Chaos and History - a Common Future?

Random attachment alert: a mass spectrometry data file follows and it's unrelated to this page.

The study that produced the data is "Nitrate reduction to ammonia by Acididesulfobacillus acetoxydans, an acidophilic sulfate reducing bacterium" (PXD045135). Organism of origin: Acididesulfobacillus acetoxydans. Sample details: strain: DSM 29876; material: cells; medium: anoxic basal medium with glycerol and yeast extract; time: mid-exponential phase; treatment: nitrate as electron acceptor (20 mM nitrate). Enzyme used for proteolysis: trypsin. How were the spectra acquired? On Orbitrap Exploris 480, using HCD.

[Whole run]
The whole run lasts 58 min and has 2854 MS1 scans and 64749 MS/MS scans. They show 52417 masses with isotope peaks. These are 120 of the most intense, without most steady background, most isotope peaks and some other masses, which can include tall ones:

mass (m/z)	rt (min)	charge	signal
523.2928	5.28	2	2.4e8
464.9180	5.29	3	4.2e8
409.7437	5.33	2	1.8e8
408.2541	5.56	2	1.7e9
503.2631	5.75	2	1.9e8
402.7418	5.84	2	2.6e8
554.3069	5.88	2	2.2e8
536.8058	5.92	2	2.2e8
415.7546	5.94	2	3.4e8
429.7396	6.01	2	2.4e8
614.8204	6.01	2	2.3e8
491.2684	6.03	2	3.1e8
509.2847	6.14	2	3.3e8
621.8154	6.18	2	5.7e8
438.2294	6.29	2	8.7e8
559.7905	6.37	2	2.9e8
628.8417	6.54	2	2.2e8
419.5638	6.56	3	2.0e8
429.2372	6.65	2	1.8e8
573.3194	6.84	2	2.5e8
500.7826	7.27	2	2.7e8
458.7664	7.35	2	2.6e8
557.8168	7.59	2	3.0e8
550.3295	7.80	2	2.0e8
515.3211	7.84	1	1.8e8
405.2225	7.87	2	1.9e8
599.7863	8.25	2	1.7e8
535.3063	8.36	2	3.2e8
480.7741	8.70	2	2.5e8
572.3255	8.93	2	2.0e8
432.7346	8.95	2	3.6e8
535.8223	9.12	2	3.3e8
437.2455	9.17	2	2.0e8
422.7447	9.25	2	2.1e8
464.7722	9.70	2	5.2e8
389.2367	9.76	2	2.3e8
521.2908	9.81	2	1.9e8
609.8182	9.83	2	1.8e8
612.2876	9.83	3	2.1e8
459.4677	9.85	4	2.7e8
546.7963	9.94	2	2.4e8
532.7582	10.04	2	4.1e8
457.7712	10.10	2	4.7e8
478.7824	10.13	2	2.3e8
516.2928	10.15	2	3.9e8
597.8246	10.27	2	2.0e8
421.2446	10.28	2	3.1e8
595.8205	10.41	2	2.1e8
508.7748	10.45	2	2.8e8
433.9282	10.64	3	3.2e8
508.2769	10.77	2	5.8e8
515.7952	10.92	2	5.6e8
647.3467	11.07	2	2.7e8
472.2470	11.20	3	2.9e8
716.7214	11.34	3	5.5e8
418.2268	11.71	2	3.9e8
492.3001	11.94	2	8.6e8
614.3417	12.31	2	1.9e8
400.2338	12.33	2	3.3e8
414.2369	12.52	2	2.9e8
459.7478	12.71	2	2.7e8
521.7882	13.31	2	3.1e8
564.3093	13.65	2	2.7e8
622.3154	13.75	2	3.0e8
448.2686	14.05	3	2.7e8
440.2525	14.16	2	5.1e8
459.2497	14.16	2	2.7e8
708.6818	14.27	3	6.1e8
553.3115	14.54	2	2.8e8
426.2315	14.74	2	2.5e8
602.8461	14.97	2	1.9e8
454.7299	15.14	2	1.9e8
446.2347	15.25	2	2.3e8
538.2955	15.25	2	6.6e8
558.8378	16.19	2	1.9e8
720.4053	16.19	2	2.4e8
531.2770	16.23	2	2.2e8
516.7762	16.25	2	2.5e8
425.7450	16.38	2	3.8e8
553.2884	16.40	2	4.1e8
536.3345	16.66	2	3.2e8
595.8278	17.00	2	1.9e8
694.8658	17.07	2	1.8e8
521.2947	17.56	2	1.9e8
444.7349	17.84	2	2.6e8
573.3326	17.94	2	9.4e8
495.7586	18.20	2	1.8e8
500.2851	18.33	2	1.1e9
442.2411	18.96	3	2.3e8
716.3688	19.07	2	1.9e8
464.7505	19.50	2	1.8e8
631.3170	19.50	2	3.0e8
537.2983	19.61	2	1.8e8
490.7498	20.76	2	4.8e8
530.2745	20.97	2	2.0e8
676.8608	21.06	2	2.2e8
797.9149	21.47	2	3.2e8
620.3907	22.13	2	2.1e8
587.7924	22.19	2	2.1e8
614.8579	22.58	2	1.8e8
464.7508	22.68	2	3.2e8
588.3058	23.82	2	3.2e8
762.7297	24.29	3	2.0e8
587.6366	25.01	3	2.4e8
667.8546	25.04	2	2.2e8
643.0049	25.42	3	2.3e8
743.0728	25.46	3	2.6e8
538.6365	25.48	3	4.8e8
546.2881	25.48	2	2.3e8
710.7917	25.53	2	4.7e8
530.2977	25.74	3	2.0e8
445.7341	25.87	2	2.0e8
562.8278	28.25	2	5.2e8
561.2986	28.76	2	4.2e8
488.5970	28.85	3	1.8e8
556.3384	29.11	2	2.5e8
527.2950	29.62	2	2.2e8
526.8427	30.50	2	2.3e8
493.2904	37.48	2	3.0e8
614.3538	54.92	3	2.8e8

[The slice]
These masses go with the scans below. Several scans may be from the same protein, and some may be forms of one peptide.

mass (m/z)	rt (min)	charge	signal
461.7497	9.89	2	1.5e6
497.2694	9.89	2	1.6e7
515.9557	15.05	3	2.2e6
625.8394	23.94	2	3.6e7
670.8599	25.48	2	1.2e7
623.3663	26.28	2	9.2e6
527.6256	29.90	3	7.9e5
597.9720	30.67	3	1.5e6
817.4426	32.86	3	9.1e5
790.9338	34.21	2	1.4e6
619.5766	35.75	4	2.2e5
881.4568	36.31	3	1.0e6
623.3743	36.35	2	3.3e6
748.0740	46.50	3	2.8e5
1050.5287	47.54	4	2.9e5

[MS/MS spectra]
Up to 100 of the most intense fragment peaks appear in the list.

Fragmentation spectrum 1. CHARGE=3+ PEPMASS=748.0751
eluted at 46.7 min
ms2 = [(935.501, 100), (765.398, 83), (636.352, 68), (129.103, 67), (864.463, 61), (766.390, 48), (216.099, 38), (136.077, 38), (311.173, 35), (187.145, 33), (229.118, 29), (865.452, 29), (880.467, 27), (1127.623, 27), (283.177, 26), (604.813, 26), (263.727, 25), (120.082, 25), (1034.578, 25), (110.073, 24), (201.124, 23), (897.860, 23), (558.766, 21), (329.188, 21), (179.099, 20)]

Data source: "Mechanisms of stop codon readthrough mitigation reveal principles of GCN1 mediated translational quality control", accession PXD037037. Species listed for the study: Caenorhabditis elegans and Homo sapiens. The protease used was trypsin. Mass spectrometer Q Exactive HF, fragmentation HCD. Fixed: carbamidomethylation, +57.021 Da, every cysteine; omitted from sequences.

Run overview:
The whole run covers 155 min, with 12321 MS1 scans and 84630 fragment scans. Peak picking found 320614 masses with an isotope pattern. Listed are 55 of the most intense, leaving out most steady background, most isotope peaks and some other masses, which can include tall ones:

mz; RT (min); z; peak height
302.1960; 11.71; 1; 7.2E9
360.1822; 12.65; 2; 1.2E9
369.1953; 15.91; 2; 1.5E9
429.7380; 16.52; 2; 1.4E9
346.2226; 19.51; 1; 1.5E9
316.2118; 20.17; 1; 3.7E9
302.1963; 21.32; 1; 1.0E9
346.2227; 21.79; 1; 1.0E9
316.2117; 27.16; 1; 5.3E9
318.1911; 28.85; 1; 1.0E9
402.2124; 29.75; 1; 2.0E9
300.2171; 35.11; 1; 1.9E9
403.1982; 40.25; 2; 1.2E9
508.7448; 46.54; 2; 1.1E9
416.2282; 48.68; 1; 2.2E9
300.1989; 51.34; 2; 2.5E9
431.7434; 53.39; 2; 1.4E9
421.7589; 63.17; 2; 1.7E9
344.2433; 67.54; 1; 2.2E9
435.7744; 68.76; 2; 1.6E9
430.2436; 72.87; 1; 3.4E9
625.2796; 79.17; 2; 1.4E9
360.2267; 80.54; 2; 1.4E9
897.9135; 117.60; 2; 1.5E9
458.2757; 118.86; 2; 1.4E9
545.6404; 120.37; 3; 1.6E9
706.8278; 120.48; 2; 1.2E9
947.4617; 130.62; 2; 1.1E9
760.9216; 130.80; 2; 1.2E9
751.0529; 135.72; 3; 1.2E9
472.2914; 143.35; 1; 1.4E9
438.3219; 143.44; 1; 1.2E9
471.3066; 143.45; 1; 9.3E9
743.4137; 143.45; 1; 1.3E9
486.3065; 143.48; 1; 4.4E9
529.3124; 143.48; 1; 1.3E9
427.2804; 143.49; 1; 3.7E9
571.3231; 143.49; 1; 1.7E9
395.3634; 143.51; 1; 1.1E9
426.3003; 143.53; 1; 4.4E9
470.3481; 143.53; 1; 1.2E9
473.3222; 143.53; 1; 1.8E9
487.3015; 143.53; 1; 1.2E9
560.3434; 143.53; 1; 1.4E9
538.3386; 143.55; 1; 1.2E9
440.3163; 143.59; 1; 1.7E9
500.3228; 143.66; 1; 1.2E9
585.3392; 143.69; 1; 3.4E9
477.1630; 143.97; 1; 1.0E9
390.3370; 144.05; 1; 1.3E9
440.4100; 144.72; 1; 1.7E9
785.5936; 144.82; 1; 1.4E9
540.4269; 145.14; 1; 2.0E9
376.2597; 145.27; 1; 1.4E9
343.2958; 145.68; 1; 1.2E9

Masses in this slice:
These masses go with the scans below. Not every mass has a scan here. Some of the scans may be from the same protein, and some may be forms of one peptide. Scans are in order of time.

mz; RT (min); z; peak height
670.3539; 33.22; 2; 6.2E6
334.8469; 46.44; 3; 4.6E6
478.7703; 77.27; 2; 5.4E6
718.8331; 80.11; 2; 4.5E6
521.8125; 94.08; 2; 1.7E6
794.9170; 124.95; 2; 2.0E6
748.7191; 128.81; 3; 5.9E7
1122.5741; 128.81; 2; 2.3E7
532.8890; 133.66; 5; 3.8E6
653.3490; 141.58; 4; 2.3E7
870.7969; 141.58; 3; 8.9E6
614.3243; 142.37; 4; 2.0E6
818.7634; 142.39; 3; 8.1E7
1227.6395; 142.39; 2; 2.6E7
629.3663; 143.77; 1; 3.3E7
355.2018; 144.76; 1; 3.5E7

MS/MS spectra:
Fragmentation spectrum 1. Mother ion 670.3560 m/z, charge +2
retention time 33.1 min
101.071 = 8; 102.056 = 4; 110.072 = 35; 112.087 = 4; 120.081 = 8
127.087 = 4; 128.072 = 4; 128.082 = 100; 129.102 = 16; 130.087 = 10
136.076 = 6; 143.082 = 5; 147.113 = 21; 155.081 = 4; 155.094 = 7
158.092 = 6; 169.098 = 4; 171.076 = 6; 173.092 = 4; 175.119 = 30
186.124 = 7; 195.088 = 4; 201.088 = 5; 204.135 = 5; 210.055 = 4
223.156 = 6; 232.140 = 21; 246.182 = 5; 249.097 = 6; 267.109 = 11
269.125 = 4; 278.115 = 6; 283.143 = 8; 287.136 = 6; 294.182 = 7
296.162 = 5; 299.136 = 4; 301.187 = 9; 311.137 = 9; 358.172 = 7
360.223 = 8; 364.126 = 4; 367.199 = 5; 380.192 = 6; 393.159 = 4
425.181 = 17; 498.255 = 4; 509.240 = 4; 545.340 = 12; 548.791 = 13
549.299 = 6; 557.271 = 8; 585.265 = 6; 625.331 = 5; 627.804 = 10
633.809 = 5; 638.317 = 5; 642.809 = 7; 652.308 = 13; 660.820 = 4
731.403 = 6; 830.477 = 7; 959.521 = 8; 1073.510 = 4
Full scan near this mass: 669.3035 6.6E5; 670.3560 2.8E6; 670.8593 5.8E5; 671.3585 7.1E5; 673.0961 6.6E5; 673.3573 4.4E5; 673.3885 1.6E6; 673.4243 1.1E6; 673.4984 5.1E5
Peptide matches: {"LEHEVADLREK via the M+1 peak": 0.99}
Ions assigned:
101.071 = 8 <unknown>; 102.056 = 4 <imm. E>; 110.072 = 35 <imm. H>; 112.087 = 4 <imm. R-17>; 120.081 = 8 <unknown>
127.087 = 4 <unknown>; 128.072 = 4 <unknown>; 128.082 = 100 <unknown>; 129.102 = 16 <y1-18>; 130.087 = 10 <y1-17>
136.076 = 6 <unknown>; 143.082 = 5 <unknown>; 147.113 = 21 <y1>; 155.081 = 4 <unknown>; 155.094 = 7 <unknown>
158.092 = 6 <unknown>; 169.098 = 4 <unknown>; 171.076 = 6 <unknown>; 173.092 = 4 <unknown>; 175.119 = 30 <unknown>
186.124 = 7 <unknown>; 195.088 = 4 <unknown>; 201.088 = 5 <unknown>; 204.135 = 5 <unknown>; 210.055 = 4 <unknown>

Scientific theories often are a source of inspiration for historians. Chaos theory, which is said, to provide plausible models for casual analysis, is regarded as one of the most interesting, and promising scientific concepts that can contribute to historical methods. That view has been most explicitly shown in a series of articles about integration of nonlinear dynamics and history published in 'History and Theory'. When writing about chaos theory it's important not to forget its mathematical meaning. So author describes main features of dynamical systems, which are described as chaotic or nonlinear. Most important features are sensitivity to initial conditions and strange attractors. They both offer very convenient metaphors, which are easily associated with causality observed in historical phenomenon. But do they offer really useful methods? This was the issue authors of History and Theory's series of papers were mostly concerned with. Author of the paper claims that the conclusions of all previous papers about integration of history and chaos theory, although not always literally, tended to stress importance of chaos theory as a way to make science and humanities more closely related. Thus those approaches didn't offer any methods that could be of some intrinsic value to historian's research. The author argues that in order to propose a sensible way of integrating nonlinear dynamics into historical methods it is necessary to know exactly how to understand history. When history is defined as a science, whose main task is to analyze causal relations in the past and to discern between influences ofspecific factors in historical processes then it is possible to augment historical research with findings of chaos theory. He points to possibility of applying chaos theory to creating models of historical processes and thus enabling historians to check if some specific factors were a part of specific historical phenomenon.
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